The spectrum of inclusion

The spectrum of inclusion

Unitarian Universalist communities are learning to value the many forms of neurodiversity.

Kris Willcox


Nathan Selove and his autism service dog, Sylvia.

Nathan Selove and his autism service dog, Sylvia. (Courtesy Ramon Selove)

Courtesy Ramon Selove

For Ramon Selove, a Unitarian Universalist and biology professor in Stephens City, Virginia, a diagnosis of autism came at midlife, when he was a husband, father, and busy professional. Rather than viewing his autism as a disability, Selove describes it as a difference, with both challenging and compensatory aspects. “I like the way I am,” he says, “and while I know that there would be advantages in being typical, for me, they wouldn’t be worth the things that I would have to give up.”

As UU communities strive to become more inclusive, many are recognizing the need to fully include those with Autism Spectrum Disorder (ASD) and other forms of neurodiversity. Steve Silberman, author of Neurotribes: The Legacy of Autism and the Future of Neurodiversity, defines neurodiversity as “the notion that conditions like autism, dyslexia, and attention-deficit/hyperactivity disorder (ADHD) should be regarded as naturally occurring cognitive variations with distinctive strengths that have contributed to the evolution of technology and culture rather than mere checklists of deficits and dysfunctions.”

‘While I know that there would be advantages in being typical, for me, they wouldn’t be worth the things that I would have to give up.’

It’s a definition that fits Selove’s perspective and his lived experience of ASD. Many classic traits of autism, he says, such as eidetic memory, intensity of focus, attention to detail, and analytic thinking, which are often seen as oddities or problems, can be viewed as gifts that autistic individuals offer their congregations. He and his wife, Shellie, a psychotherapist who works with individuals with ASD, are connected to the Unitarian Universalist Church of the Shenandoah Valley in Stephens City, where their sons took part in religious education and the couple led the congregation’s first Our Whole Lives class. The Seloves now train other OWL leaders, with a focus on including autistic participants, and Ramon Selove presented on the topic at the 2015 UUA General Assembly.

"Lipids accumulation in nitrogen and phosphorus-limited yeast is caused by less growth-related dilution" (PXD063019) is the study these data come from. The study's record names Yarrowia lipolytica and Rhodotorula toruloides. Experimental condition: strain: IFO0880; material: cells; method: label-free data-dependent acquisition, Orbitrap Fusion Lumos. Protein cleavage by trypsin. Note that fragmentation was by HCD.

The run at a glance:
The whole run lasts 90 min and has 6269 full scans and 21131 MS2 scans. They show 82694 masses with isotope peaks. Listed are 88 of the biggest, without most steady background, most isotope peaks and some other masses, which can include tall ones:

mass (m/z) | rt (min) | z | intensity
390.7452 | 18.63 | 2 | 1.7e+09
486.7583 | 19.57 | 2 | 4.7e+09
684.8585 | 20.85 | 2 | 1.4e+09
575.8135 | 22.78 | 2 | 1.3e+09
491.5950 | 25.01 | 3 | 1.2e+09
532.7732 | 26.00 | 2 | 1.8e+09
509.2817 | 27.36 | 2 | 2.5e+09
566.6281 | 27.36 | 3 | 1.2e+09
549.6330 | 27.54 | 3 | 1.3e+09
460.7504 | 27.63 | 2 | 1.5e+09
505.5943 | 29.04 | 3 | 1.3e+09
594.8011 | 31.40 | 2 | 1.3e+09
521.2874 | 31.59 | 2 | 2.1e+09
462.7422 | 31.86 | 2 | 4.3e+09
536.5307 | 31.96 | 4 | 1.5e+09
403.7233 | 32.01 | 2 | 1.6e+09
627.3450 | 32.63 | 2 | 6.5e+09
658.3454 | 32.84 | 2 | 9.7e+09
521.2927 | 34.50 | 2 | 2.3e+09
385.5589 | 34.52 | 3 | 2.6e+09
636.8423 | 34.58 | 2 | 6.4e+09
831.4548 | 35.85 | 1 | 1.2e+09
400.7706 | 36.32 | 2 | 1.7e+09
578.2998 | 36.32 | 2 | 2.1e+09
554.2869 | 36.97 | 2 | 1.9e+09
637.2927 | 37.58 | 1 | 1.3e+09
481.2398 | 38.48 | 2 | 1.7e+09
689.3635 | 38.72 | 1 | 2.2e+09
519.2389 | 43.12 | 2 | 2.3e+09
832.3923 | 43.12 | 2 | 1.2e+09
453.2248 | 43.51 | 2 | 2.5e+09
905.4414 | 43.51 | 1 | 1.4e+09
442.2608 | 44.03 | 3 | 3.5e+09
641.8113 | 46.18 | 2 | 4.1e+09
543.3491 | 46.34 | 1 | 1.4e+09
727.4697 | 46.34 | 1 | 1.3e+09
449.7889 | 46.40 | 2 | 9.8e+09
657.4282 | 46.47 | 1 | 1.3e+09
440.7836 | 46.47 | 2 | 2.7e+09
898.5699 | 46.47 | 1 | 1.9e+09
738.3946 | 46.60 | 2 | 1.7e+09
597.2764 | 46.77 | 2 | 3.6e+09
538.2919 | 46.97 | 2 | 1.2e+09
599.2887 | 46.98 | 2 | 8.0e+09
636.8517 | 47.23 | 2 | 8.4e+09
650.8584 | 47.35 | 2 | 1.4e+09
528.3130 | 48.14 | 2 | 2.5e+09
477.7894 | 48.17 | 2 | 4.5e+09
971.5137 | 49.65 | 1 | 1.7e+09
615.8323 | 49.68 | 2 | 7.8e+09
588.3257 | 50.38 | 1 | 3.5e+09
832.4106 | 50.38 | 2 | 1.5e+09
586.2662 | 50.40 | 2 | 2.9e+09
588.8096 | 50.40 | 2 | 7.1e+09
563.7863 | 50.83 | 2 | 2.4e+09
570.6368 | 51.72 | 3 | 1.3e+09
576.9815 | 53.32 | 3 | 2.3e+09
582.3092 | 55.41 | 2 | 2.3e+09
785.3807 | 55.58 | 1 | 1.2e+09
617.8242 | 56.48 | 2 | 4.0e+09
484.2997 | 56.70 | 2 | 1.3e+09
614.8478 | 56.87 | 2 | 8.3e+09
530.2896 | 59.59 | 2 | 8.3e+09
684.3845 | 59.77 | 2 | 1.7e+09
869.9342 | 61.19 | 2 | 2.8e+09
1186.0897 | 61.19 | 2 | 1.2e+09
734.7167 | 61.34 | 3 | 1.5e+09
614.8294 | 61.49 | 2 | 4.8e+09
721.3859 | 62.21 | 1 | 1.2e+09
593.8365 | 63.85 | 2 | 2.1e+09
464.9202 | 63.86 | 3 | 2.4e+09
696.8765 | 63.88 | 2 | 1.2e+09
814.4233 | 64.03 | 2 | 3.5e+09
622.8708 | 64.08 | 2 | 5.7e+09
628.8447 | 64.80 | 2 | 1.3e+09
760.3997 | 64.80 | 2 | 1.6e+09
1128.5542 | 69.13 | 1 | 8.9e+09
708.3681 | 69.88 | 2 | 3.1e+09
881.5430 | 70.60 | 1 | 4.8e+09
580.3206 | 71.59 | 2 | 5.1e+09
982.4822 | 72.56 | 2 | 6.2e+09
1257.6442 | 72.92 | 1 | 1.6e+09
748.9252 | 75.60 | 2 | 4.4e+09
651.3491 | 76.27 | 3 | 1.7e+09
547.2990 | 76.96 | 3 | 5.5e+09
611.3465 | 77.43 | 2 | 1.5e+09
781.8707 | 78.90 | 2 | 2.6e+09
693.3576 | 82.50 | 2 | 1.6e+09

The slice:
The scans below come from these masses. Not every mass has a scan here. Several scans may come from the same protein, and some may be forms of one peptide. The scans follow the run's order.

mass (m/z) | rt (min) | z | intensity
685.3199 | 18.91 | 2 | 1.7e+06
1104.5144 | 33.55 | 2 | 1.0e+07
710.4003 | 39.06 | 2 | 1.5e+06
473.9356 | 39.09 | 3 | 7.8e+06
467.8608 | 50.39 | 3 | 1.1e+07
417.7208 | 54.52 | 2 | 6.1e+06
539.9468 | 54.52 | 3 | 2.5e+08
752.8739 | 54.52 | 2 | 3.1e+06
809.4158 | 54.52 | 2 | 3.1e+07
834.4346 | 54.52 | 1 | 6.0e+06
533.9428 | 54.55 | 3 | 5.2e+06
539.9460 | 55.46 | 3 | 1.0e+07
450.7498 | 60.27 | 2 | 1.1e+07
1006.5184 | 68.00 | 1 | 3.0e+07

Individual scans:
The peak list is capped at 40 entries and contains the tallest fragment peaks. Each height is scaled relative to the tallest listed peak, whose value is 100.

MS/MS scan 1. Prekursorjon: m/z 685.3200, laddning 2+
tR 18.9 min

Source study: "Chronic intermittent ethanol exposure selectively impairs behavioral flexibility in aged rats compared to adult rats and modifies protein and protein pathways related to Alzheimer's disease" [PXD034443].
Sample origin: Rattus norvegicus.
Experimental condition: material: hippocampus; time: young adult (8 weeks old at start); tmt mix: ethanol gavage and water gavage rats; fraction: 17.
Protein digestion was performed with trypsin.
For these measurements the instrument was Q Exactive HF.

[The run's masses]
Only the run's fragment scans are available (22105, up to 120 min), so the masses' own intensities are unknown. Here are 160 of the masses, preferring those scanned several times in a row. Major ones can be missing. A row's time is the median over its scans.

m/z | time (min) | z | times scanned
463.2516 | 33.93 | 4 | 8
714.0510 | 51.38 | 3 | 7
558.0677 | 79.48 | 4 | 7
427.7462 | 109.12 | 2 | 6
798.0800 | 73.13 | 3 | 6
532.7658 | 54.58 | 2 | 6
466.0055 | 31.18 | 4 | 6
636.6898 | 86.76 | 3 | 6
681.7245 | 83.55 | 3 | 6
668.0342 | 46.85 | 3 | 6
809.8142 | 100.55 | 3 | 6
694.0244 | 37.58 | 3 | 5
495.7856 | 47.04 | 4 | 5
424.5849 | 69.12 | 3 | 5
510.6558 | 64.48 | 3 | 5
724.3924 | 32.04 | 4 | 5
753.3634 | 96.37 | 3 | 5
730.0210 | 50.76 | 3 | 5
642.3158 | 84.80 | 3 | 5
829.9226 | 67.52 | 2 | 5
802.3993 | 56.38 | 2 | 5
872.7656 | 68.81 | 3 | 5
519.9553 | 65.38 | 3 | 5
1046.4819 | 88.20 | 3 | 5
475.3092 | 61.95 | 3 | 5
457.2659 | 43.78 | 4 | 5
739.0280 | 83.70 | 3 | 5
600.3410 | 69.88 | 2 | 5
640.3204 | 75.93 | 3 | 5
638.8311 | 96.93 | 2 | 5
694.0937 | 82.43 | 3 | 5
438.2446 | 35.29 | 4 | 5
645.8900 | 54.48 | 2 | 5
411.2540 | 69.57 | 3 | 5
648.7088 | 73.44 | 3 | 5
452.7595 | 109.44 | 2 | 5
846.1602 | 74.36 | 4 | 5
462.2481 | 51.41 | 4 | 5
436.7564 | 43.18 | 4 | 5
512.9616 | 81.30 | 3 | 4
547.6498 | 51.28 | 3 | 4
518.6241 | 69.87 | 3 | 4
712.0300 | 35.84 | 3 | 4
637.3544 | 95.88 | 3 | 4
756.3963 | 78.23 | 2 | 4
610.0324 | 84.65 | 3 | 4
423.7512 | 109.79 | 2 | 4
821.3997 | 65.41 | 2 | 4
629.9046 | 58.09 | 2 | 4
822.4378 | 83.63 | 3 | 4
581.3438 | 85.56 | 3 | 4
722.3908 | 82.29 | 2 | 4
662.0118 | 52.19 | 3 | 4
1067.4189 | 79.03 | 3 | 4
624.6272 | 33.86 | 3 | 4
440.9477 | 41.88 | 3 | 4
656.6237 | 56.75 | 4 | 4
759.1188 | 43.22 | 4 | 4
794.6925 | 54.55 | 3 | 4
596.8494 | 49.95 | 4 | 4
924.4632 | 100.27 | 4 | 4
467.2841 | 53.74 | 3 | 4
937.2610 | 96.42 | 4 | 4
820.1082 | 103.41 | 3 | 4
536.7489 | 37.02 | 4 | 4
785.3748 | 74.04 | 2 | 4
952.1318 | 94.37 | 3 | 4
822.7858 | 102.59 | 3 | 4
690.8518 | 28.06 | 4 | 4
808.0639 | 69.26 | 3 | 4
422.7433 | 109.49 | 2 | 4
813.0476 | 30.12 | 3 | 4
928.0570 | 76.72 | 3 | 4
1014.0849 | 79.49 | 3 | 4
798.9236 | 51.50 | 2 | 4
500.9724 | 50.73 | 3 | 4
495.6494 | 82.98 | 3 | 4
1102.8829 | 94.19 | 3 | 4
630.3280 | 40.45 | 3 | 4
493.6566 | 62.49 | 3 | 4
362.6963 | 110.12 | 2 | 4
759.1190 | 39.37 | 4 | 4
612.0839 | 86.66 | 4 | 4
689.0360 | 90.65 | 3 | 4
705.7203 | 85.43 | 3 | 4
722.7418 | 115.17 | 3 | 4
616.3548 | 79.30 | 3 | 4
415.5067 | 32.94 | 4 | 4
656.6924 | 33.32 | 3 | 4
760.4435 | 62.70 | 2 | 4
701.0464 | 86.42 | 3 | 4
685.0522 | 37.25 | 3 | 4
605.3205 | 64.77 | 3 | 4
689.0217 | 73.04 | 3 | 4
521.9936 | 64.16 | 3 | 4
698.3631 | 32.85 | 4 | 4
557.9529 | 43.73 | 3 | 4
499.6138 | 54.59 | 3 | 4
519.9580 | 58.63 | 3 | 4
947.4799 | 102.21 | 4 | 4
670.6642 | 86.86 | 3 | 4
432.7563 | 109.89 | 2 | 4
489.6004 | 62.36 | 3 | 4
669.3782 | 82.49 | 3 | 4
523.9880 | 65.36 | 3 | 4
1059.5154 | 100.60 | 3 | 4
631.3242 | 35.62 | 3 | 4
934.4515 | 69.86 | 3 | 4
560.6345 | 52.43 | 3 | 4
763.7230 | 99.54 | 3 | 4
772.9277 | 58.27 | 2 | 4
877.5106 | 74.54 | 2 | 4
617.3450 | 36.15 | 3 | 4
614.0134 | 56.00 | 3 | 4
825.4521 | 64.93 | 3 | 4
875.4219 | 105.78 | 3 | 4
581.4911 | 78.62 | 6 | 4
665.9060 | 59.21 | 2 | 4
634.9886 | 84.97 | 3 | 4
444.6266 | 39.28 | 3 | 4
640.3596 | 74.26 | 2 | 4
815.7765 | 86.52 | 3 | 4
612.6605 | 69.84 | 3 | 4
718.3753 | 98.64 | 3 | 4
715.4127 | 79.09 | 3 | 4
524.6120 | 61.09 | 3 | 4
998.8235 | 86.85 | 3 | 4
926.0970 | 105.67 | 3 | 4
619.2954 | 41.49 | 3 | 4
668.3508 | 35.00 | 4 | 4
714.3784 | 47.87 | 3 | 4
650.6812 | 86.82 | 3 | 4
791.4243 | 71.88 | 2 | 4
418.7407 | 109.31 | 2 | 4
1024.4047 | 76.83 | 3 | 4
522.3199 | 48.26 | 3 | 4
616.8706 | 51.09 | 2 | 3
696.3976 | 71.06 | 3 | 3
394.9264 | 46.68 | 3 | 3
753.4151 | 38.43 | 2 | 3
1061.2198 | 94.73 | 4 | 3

Ramon Selove also wrote a post for the UUA’s Call and Response blog, “Preventable Suffering: A UU With Autism Confronts ‘Coffee Hour,’” which invites readers to imagine this common activity from his perspective and describes some of the strategies he has used to make church more comfortable. Simple things like seating location “can have a big impact on how much distracting stimulus” one experiences, he says. He also suggests examining certain social behaviors, like eye contact: “We assume that eye contact is the measure of how closely someone’s paying attention,” but an autistic person may look away from the speaker in order to concentrate.